Since medical marijuana became legal in Arizona, drugged driving is on the rise. Or is it? Arizona has faced the same challenges as other states that have legalized marijuana for various purposes, recreational use included. However, it is not marijuana that poses the threat as much as it has been prescription drug use that has increased drugged driving.
In recent years, while still a problem, drunk driving has been decreasing while incidents of drugged driving have been increasing exponentially. What this means is that law enforcement officers are seeking new ways to determine the best methods for keeping the roadways safe from this new menace: drugged driving. As spring turns to summer, American roadways become crowded with vacationers and road-trippers, especially in a state with some of the most beautiful scenic driving routes in the country.
While motorists should remember to drive defensively to mitigate the potential for being involved in an accident with a drugged driver, there is generally little a person can do if their car is in the pathway of a reckless driver who is capable of drugged driving. In order to combat the dangers posed by reckless, drunk, and drugged drivers, it is important to know more about the mind of someone who engages in this type of behavior.
Drugged Driving vs. Drunk Driving
While drugged driving is becoming more of a problem, according to recent studies, drunk driving is more likely to cause fatalities, and resources should not be pulled away from the prevention of alcohol-related accidents. According to the findings of one study, this is because the effects of alcohol on a driver tend to be more severe than the effects of the most common drugs.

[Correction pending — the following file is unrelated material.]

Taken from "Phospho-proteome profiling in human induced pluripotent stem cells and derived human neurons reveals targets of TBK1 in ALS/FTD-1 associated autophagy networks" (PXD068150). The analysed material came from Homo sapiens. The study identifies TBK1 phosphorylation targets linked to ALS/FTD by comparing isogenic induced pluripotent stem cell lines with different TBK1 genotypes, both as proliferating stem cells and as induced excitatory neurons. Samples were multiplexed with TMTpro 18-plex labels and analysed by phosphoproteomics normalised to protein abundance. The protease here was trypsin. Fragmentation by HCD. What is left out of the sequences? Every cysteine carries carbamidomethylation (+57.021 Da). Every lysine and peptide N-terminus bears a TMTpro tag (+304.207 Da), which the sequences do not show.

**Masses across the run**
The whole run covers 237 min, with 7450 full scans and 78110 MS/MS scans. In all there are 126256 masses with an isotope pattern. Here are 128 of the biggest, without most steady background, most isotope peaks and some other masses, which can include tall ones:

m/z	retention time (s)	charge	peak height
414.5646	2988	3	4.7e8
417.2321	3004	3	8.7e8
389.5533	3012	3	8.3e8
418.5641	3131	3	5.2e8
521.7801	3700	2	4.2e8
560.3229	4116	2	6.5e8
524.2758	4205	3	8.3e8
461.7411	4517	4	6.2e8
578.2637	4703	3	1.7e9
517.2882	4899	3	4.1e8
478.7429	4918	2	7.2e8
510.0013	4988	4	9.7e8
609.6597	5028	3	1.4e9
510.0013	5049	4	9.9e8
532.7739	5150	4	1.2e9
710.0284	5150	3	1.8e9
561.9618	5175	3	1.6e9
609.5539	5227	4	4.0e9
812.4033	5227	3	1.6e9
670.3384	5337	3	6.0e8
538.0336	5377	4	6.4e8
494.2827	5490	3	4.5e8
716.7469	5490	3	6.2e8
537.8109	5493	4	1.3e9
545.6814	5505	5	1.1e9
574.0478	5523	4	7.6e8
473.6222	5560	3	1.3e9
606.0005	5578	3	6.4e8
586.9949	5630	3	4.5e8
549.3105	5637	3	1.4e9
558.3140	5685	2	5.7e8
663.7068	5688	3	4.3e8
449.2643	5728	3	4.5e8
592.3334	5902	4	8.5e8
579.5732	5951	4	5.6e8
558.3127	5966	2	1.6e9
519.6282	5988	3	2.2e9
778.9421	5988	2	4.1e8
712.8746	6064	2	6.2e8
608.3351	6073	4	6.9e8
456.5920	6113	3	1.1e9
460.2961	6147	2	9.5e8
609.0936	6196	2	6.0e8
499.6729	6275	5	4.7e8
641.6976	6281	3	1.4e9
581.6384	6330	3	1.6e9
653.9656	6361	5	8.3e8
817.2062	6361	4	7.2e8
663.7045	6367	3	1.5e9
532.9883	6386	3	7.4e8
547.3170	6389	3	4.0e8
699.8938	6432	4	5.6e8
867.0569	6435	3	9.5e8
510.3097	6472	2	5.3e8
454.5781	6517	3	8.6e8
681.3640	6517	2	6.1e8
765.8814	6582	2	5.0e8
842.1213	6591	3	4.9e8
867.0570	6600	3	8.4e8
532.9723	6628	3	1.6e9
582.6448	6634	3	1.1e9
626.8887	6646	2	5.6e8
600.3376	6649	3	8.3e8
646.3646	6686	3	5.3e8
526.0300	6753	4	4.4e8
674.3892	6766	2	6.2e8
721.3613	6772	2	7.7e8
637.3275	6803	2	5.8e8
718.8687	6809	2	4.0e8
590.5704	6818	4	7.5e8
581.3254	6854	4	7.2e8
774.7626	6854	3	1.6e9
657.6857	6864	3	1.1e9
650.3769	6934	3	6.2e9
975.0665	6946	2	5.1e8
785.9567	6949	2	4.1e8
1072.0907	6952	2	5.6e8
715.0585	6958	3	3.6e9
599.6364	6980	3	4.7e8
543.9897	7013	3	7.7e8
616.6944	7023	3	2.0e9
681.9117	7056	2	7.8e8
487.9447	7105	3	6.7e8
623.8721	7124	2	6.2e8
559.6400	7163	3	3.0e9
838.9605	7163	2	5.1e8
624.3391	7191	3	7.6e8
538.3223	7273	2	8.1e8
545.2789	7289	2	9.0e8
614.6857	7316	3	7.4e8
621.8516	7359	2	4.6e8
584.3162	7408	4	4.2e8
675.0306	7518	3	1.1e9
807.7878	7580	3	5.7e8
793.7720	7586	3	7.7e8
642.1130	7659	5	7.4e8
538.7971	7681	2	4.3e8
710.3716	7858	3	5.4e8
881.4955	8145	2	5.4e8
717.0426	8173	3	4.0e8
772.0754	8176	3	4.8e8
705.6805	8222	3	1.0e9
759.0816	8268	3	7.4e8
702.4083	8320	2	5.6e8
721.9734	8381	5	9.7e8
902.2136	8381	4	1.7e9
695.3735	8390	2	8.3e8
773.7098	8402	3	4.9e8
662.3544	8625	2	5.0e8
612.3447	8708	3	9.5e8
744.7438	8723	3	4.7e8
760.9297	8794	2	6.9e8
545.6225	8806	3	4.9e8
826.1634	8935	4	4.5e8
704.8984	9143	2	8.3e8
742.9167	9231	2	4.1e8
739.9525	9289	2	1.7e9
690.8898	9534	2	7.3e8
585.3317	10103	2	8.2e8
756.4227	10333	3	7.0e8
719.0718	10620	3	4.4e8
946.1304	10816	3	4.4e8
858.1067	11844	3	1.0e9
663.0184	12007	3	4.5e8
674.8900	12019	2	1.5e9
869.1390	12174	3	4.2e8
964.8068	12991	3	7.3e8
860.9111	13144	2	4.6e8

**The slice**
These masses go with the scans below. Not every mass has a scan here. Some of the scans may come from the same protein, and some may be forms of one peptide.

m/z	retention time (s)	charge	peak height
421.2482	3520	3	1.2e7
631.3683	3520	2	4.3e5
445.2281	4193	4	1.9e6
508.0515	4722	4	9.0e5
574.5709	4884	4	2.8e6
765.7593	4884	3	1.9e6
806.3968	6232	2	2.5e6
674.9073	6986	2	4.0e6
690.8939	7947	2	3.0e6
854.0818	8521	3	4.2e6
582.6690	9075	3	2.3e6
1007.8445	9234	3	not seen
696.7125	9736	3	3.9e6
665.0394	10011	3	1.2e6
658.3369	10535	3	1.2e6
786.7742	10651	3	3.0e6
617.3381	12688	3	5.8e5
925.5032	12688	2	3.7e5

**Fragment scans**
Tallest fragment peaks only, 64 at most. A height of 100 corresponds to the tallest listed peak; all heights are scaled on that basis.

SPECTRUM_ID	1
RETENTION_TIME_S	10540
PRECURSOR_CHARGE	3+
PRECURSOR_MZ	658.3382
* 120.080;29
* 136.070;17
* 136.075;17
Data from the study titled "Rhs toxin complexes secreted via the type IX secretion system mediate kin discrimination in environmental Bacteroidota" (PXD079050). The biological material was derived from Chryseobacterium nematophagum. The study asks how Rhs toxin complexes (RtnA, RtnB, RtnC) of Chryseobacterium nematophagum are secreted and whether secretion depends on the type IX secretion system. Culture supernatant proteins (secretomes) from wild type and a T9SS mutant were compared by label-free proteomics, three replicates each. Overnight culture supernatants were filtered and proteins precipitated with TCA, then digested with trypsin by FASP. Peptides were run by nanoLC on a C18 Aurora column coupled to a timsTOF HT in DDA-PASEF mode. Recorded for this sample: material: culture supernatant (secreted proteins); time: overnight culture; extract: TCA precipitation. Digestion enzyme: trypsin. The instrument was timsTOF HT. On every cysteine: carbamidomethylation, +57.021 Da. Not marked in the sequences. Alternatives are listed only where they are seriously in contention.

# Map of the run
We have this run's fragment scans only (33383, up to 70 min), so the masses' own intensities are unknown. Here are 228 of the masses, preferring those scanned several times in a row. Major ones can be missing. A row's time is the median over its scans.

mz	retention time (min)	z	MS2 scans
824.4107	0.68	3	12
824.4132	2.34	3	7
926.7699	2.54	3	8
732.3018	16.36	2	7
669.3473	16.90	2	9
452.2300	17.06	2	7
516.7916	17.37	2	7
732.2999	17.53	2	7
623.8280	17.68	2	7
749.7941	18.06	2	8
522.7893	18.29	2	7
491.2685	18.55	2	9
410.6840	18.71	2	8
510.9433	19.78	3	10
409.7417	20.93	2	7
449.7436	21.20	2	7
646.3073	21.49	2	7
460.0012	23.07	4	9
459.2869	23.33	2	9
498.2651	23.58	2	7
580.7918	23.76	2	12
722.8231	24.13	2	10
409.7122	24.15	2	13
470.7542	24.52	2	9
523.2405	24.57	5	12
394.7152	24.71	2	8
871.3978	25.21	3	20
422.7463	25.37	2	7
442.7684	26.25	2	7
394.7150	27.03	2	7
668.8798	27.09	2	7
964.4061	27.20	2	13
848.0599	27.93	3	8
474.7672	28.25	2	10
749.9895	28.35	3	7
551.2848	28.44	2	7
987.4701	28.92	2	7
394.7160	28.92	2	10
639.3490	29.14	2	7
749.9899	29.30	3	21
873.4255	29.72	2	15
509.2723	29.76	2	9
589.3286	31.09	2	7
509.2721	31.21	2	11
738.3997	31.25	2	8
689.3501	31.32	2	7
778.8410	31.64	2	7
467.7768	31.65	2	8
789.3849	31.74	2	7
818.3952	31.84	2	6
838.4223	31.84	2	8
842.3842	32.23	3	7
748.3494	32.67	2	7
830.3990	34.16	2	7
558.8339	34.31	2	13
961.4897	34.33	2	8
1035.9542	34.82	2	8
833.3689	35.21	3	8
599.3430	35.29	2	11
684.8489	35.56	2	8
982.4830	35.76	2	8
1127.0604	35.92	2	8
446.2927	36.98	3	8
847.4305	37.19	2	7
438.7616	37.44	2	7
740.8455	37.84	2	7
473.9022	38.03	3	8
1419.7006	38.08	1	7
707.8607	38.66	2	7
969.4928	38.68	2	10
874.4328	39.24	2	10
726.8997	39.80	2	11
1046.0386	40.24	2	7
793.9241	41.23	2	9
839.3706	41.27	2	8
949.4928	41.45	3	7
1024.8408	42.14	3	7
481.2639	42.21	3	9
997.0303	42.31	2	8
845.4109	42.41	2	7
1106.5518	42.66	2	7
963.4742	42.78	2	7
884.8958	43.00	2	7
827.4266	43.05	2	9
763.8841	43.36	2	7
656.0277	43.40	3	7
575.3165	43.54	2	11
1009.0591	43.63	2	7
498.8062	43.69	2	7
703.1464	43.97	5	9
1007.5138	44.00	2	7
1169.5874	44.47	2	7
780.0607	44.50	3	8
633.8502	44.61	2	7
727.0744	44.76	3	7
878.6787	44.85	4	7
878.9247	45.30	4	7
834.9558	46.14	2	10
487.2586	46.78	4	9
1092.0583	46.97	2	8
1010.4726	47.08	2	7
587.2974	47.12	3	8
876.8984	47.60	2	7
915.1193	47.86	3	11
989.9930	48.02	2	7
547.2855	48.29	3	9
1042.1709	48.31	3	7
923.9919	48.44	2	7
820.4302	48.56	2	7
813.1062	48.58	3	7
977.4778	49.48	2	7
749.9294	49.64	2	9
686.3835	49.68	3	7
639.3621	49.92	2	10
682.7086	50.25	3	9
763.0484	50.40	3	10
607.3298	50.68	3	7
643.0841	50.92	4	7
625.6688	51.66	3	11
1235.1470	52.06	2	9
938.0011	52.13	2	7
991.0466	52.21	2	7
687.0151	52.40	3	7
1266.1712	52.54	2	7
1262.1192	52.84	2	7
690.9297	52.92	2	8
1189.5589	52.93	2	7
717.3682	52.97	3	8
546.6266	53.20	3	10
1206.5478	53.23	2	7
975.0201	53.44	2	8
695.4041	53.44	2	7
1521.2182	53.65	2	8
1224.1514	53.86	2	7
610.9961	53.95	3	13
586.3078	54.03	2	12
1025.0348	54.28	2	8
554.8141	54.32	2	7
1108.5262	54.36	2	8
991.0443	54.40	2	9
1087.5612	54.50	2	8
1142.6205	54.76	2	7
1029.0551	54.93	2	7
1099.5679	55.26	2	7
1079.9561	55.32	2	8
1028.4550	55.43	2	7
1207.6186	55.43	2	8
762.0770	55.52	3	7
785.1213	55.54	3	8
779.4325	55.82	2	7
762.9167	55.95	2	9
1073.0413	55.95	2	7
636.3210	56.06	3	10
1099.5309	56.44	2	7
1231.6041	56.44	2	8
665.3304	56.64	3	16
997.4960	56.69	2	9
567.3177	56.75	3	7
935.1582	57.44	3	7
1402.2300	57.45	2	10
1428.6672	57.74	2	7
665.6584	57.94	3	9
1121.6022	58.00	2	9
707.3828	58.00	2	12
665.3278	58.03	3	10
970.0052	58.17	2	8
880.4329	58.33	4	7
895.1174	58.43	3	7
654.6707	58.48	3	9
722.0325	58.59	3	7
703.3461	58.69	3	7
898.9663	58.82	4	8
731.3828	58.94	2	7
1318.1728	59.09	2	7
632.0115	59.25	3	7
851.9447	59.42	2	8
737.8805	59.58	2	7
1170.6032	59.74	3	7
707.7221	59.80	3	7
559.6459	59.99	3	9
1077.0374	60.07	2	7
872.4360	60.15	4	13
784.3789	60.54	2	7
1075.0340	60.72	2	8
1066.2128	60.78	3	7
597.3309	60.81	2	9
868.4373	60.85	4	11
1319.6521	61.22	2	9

While the study in no way encourages the recreational use of drugs, it highlights an interesting problem. After analyzing data with regard to fatal car accidents involving drug and alcohol abuse, it was found that the odds of a drugged driver being involved in a fatal car accident were 1.66 whereas the same for a drunk driver was 14.67. The study also found that there was no significant risk increase for drivers who mixed the use of drugs with alcohol as compared to drivers who were victim by alcohol alone.
Drugs by Any Other Name Is still Reckless Driving
Hundreds of thousands of Americans use prescription medications on a daily basis, many of which have serious side effects. Everyone has seen the prescription drug commercials where the first 30 seconds are devoted to explaining the health benefits of taking the drug whereas the last 10 seconds is a quickly read or scrolling message about the potential side effects and possible negative interactions with other medications. Some of the most common side effects of any prescription drugs are nausea and drowsiness, while negative drug interactions can cause bouts of dizziness and lightheadedness.
Both drunk driving and drugged driving are serious problems that need to be continuously addressed in order to protect innocent motorists from harm. If a driver injures you in Phoenix who was under the influence of any intoxicating substance, call the Thompson Law Firm, PLLC to talk to someone about your options for recovery. Our professionals understand the unique nature of impaired driving accidents and can work quickly without ignoring damages.